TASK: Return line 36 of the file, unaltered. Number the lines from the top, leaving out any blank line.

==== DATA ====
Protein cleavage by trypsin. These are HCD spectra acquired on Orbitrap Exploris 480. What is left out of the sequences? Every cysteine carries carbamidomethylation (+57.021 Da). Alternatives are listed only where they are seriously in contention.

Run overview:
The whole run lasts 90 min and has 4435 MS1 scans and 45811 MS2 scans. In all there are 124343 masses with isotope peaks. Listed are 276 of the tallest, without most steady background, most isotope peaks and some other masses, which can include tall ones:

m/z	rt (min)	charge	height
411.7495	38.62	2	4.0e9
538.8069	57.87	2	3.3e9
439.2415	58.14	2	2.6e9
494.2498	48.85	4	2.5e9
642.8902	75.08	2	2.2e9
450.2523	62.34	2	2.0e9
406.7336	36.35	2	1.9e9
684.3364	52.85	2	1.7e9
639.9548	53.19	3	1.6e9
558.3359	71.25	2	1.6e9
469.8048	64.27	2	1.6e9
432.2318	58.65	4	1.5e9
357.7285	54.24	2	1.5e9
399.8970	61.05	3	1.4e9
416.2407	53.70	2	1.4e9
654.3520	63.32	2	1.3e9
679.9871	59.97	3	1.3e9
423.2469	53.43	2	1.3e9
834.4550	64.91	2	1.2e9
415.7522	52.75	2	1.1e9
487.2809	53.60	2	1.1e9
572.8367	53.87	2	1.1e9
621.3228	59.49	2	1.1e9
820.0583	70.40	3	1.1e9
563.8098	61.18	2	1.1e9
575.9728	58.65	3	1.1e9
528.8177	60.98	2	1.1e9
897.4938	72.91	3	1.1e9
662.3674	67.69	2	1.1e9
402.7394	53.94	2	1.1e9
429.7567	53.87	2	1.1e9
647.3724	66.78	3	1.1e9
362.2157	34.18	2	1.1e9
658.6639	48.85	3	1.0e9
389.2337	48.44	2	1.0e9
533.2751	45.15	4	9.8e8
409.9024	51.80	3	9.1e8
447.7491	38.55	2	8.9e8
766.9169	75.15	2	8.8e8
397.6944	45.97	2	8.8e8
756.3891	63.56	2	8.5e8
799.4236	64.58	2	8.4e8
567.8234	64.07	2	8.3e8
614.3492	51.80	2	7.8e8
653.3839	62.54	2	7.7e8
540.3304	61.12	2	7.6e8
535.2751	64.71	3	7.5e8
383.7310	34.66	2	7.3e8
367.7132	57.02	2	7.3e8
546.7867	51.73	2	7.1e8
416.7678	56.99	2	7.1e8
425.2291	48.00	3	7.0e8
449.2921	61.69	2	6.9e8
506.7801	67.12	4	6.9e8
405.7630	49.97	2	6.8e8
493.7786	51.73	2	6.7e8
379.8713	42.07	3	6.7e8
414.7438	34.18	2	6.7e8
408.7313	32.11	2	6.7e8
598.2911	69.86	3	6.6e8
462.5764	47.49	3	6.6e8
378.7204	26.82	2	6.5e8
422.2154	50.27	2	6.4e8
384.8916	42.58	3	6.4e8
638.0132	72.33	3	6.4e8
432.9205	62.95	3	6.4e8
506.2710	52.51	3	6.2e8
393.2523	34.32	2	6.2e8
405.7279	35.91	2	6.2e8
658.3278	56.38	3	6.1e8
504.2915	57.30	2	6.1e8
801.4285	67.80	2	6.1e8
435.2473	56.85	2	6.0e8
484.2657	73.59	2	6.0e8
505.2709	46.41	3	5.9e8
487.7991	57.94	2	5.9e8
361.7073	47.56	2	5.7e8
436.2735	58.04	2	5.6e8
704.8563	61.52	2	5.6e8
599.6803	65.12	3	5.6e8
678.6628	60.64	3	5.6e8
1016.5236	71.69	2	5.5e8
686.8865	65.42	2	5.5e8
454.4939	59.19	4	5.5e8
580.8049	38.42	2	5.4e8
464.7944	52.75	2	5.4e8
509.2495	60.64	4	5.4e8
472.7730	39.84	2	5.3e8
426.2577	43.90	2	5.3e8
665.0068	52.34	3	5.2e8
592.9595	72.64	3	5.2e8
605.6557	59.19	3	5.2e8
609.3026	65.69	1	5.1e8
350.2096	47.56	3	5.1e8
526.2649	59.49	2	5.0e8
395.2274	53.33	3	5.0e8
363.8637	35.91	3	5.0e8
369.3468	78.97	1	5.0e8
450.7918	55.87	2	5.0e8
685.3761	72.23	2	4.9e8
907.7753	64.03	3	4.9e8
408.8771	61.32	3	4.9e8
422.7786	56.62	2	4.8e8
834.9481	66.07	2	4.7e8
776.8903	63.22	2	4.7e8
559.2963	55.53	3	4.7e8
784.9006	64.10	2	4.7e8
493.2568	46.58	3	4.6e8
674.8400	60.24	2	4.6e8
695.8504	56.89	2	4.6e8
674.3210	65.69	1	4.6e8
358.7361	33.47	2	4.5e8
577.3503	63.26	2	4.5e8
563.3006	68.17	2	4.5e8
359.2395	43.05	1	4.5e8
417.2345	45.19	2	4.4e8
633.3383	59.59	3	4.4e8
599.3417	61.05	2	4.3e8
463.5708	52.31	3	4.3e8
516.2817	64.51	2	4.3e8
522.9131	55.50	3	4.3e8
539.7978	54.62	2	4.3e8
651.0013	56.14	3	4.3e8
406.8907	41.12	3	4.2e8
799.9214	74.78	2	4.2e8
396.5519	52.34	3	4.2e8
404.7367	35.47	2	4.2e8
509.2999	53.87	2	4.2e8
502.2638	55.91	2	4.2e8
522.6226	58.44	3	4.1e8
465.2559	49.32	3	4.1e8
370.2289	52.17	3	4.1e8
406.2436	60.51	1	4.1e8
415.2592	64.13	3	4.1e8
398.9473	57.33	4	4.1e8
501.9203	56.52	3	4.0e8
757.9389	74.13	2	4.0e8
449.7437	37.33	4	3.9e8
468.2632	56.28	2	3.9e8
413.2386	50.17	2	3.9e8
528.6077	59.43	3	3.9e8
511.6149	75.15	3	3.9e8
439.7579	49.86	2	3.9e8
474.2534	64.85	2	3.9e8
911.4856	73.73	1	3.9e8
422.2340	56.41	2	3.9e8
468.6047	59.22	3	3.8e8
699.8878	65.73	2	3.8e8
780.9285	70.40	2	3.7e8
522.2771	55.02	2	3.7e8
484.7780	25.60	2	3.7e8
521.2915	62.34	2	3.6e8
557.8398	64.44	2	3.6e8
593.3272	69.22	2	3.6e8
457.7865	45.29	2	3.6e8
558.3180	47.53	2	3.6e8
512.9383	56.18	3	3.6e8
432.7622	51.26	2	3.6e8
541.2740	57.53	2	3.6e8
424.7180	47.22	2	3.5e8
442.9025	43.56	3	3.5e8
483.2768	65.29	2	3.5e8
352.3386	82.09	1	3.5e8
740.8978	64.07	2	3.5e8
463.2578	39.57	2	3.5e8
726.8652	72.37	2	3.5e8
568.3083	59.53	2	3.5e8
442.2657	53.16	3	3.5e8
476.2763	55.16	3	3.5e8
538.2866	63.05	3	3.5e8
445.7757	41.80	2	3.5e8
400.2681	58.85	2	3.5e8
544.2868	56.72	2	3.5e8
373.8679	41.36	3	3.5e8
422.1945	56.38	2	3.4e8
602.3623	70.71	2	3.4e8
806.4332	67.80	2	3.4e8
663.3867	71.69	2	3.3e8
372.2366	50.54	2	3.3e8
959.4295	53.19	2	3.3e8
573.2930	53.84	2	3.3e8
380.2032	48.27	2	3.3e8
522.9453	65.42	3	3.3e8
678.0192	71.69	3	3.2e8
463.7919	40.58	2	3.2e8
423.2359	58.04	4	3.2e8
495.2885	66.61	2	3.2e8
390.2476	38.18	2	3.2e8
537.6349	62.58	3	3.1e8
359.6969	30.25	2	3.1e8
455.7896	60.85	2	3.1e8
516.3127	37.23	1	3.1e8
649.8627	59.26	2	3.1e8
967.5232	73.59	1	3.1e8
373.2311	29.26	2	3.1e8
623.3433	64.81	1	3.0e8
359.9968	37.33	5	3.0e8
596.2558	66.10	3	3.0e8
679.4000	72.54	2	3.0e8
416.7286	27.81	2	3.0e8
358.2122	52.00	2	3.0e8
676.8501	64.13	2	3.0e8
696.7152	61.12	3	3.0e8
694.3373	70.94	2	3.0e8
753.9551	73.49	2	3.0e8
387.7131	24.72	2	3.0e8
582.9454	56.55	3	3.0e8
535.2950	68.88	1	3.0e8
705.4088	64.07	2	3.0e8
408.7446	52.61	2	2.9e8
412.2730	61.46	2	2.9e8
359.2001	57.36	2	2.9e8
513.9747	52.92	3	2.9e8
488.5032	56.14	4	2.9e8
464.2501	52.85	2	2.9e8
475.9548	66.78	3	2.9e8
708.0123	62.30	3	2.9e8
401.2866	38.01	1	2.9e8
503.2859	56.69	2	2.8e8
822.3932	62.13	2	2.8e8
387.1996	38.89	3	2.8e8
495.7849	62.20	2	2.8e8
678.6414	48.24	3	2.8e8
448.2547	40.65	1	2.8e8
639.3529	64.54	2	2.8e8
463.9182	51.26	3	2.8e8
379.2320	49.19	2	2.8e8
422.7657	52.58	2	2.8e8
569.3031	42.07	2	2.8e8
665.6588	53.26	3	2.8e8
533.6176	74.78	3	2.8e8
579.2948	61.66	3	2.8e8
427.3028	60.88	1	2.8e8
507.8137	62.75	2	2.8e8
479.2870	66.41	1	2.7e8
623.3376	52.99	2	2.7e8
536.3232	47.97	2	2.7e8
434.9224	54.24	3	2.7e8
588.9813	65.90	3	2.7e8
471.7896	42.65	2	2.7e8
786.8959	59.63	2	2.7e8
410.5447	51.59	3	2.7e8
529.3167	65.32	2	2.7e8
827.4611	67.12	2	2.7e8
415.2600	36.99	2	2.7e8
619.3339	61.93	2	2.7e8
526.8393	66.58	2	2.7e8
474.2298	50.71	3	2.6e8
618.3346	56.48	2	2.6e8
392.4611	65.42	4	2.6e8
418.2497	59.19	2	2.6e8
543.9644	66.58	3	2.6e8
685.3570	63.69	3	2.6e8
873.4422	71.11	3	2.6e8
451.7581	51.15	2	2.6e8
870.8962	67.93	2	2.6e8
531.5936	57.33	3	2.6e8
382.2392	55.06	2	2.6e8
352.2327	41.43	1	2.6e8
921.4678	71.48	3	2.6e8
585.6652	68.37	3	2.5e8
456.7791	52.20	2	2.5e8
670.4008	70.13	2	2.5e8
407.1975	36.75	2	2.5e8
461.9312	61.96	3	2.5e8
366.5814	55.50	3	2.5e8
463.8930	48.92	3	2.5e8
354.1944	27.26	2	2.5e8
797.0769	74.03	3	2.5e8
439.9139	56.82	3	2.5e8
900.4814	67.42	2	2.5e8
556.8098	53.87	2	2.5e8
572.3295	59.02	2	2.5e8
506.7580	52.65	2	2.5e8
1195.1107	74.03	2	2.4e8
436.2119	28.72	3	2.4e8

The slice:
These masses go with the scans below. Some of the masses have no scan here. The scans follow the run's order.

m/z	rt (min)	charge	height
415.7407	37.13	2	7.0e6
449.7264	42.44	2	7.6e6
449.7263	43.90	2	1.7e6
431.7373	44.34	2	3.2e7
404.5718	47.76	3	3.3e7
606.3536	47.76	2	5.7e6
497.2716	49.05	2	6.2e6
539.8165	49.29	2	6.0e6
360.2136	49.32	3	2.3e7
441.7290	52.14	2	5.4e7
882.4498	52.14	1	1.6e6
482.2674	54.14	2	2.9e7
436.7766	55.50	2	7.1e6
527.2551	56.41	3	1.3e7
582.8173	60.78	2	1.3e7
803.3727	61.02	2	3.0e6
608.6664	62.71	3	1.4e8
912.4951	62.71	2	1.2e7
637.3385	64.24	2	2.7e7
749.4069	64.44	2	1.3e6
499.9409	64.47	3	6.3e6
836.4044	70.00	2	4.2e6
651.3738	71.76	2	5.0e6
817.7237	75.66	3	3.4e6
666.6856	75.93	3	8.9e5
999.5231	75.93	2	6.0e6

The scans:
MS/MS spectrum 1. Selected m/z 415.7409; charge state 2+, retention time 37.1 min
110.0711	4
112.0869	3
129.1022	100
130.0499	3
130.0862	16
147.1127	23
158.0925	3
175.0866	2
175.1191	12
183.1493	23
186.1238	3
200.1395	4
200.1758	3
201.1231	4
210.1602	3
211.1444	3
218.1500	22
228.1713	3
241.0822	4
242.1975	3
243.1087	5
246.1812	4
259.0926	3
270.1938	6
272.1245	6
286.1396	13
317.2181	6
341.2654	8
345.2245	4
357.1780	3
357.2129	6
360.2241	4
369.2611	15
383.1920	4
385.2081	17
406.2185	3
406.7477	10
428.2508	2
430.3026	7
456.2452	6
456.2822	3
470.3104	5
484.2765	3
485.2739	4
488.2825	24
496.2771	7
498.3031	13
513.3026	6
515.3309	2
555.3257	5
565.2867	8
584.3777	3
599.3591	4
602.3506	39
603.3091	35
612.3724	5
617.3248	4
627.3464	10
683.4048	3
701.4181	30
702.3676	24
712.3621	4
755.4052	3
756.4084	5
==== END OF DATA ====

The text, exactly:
647.3724	66.78	3	1.1e9